THE LAST MAN ON EARTH 101/102. "Alive in Tuscon/The Elephant in the Room". Now THIS is how you open a series. For months, FOX has advertised THE LAST MAN ON EARTH sporadically, with each new blurb and TV spot heightening my excitement for this project more and more. Add in the involvement of Phil Lord and Chris Miller (the duo behind LEGO MOVIE and 21 JUMP STREET), who also directed the two-part premiere, and there was zero chance I was skipping this series. Turns out, within the opening fifteen minutes of lunacy and isolation Phil Miller undergoes as he realizes, for some unexplained reason, he's the only man left alive after a virus outbreak, the show already hooked me. It managed to balance the somberness of Phil's realization with the comedy of Phil horsing around, with the world as his playground.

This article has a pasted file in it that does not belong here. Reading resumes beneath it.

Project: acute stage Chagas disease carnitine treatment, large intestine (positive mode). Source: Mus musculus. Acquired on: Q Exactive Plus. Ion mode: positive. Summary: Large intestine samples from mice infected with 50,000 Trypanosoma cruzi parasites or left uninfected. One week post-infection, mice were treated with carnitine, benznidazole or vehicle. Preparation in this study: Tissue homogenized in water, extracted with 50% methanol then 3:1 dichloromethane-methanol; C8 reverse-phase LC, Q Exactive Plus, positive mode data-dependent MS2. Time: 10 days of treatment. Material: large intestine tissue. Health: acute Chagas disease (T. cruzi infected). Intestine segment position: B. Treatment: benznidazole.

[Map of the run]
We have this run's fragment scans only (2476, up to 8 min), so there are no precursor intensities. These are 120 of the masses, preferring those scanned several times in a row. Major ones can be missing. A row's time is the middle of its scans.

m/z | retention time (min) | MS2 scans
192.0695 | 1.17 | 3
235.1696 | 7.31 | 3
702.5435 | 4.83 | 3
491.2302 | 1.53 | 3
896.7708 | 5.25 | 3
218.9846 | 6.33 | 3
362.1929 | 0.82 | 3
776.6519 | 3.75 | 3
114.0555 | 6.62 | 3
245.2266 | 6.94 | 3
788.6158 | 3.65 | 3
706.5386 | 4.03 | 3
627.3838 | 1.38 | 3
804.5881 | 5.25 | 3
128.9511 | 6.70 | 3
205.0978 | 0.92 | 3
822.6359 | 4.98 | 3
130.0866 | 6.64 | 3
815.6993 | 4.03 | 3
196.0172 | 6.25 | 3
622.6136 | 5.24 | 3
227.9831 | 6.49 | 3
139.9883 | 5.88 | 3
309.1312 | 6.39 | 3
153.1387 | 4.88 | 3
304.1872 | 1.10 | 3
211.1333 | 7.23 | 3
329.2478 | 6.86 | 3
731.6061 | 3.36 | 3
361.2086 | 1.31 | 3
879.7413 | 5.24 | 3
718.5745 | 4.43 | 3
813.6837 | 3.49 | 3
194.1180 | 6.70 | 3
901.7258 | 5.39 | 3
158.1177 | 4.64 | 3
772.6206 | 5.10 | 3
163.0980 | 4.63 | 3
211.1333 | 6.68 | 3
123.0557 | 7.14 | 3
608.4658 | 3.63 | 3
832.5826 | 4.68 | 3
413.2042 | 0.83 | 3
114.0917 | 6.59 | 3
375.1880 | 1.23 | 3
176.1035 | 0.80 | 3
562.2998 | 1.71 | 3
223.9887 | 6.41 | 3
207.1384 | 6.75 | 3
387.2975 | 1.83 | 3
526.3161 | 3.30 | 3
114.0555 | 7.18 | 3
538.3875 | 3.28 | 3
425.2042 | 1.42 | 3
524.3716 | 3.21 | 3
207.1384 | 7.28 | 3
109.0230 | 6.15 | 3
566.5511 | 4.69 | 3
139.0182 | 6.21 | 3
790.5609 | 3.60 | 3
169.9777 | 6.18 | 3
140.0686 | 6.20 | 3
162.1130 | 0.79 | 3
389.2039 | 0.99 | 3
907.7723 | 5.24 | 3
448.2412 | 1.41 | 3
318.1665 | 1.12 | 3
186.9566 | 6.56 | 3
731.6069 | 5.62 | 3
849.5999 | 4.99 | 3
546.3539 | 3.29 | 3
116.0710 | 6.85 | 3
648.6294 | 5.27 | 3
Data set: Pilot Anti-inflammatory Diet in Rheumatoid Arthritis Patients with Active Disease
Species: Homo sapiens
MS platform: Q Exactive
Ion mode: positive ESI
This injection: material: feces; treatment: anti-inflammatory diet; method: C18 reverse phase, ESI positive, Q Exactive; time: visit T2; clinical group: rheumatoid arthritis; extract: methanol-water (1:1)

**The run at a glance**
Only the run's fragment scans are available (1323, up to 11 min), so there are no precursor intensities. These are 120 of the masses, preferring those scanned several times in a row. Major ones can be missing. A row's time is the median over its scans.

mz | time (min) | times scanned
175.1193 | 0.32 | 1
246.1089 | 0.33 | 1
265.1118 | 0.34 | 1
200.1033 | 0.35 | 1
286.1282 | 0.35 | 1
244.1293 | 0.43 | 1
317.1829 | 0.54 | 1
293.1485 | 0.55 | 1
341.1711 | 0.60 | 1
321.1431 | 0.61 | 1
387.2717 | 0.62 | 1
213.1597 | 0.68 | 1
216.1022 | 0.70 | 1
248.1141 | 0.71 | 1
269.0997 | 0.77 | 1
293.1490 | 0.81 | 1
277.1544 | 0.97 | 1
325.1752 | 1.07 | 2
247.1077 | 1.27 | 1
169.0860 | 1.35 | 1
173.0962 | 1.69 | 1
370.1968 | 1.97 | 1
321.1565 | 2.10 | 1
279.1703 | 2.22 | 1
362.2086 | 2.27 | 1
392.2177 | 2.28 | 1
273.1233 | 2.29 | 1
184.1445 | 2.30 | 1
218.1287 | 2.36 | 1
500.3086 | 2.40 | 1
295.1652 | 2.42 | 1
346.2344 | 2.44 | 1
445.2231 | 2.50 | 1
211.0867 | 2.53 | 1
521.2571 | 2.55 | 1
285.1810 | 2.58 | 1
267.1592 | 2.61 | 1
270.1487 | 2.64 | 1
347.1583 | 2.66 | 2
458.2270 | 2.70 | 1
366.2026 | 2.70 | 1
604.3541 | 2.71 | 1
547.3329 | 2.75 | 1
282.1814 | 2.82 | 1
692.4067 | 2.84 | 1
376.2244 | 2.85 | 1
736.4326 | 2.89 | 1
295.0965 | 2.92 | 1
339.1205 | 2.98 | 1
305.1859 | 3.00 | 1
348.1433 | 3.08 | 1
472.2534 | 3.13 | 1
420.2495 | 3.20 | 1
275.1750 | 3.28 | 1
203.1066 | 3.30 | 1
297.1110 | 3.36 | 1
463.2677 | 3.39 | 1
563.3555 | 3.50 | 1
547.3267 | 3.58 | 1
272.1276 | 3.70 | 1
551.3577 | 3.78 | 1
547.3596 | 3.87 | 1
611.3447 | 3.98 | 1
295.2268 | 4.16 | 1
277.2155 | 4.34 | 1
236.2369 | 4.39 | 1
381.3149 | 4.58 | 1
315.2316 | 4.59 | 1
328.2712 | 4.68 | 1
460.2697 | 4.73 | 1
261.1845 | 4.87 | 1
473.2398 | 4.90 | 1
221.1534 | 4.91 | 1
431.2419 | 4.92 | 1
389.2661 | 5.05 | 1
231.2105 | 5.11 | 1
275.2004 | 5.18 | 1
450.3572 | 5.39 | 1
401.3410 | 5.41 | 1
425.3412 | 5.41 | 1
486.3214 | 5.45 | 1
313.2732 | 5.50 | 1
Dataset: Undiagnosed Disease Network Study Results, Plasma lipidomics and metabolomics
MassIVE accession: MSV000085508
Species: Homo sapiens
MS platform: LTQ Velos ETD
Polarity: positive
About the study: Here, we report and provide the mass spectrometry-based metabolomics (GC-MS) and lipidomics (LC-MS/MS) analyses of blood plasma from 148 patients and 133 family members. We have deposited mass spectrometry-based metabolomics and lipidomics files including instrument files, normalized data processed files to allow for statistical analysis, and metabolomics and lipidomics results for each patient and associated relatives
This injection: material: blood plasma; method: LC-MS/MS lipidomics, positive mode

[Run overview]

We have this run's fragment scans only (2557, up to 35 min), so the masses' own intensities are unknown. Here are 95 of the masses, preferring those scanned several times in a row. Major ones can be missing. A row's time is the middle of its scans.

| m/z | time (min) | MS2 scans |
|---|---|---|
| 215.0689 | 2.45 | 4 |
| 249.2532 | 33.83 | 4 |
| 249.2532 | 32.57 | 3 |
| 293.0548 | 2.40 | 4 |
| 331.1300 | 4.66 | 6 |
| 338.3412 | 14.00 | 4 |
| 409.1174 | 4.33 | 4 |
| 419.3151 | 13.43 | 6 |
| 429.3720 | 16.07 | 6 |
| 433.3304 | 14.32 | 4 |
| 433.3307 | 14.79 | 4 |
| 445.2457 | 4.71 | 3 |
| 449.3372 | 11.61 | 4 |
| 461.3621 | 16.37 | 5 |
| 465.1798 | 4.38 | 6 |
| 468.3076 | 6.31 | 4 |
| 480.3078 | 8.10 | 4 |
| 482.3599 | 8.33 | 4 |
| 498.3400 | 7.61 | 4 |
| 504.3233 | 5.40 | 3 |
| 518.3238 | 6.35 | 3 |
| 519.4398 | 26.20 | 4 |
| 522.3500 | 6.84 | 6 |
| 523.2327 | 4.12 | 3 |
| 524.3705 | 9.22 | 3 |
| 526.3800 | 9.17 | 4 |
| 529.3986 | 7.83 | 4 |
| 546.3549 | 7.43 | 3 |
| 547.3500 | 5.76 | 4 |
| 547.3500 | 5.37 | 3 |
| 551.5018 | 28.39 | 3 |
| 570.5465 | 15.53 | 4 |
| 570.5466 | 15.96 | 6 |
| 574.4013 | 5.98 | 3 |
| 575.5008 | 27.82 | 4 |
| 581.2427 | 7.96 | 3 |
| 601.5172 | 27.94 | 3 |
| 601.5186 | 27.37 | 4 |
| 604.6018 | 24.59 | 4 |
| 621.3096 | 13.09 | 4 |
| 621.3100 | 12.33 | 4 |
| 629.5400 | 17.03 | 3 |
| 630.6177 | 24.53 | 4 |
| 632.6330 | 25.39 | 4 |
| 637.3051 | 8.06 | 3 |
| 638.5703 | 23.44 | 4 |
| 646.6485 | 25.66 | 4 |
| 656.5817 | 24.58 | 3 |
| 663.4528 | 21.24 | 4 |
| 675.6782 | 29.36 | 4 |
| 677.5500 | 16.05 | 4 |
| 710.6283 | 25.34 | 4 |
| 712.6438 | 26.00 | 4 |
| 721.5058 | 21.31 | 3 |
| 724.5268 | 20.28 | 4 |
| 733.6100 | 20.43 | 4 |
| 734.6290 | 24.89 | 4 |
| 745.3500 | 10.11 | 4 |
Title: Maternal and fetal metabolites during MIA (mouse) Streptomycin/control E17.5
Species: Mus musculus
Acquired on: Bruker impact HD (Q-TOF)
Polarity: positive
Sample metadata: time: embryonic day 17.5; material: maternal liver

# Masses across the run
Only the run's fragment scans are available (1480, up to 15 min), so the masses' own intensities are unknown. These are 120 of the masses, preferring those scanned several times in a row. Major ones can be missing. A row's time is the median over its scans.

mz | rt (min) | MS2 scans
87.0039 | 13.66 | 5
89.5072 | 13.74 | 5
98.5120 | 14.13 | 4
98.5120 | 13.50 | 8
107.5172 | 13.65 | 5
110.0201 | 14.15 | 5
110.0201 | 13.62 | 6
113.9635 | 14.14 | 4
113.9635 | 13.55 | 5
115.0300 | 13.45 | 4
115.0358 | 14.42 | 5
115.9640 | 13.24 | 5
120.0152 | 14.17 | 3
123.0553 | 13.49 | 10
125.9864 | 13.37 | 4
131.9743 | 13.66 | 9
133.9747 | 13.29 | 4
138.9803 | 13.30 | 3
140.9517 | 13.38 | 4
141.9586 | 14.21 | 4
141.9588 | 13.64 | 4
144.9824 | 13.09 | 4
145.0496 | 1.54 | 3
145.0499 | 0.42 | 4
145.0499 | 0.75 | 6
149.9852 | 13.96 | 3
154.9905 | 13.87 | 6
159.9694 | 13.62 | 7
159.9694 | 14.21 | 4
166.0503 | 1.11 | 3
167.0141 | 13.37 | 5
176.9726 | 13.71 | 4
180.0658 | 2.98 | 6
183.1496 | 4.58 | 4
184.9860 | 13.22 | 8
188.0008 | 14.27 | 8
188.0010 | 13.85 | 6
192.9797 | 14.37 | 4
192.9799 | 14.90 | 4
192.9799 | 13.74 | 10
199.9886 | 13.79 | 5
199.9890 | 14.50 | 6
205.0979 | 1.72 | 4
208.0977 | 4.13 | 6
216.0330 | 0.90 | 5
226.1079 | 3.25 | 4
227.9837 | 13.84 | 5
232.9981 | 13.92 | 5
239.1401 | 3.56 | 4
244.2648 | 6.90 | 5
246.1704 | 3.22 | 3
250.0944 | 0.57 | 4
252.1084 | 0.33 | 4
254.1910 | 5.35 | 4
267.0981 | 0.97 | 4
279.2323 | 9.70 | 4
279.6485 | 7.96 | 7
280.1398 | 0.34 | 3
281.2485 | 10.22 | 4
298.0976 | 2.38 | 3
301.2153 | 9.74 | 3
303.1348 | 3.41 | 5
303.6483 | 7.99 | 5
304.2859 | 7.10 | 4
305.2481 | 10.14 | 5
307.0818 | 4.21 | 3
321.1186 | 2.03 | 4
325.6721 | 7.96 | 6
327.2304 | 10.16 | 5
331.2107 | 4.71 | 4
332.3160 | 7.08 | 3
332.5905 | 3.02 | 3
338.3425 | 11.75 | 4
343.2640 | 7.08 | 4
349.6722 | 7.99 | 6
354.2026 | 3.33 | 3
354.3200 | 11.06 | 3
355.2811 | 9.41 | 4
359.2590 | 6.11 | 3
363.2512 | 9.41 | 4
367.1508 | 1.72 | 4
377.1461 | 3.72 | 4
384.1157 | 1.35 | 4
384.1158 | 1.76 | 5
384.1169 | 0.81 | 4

The big question inherent in THE LAST MAN ON EARTH is, could this be sustainable as a series? Thanks to a clever secret revealed in the premiere episode and the direction episode two sets the series towards, yes, there's so much that can be mined from this premise. Will Forte easily sheds my distaste for him after the dismal MACGRUBER and creates a hilarious, empathetic character who's just given up, and as episode two rolls around and he's faced with a different but familiar living situation, his frustration and charm are beautifully leveled. And major props to the series for adding Alexandra Daddario in a hilarious and tempting cameo. Poor Phil Lord. 

In 43 minutes, this series has won me over, and the prospect of spending the next couple weeks watching Phil Lord mess everything up and acclimate to his new situation is irresistible. Excellent series, excellent work. Grade: A+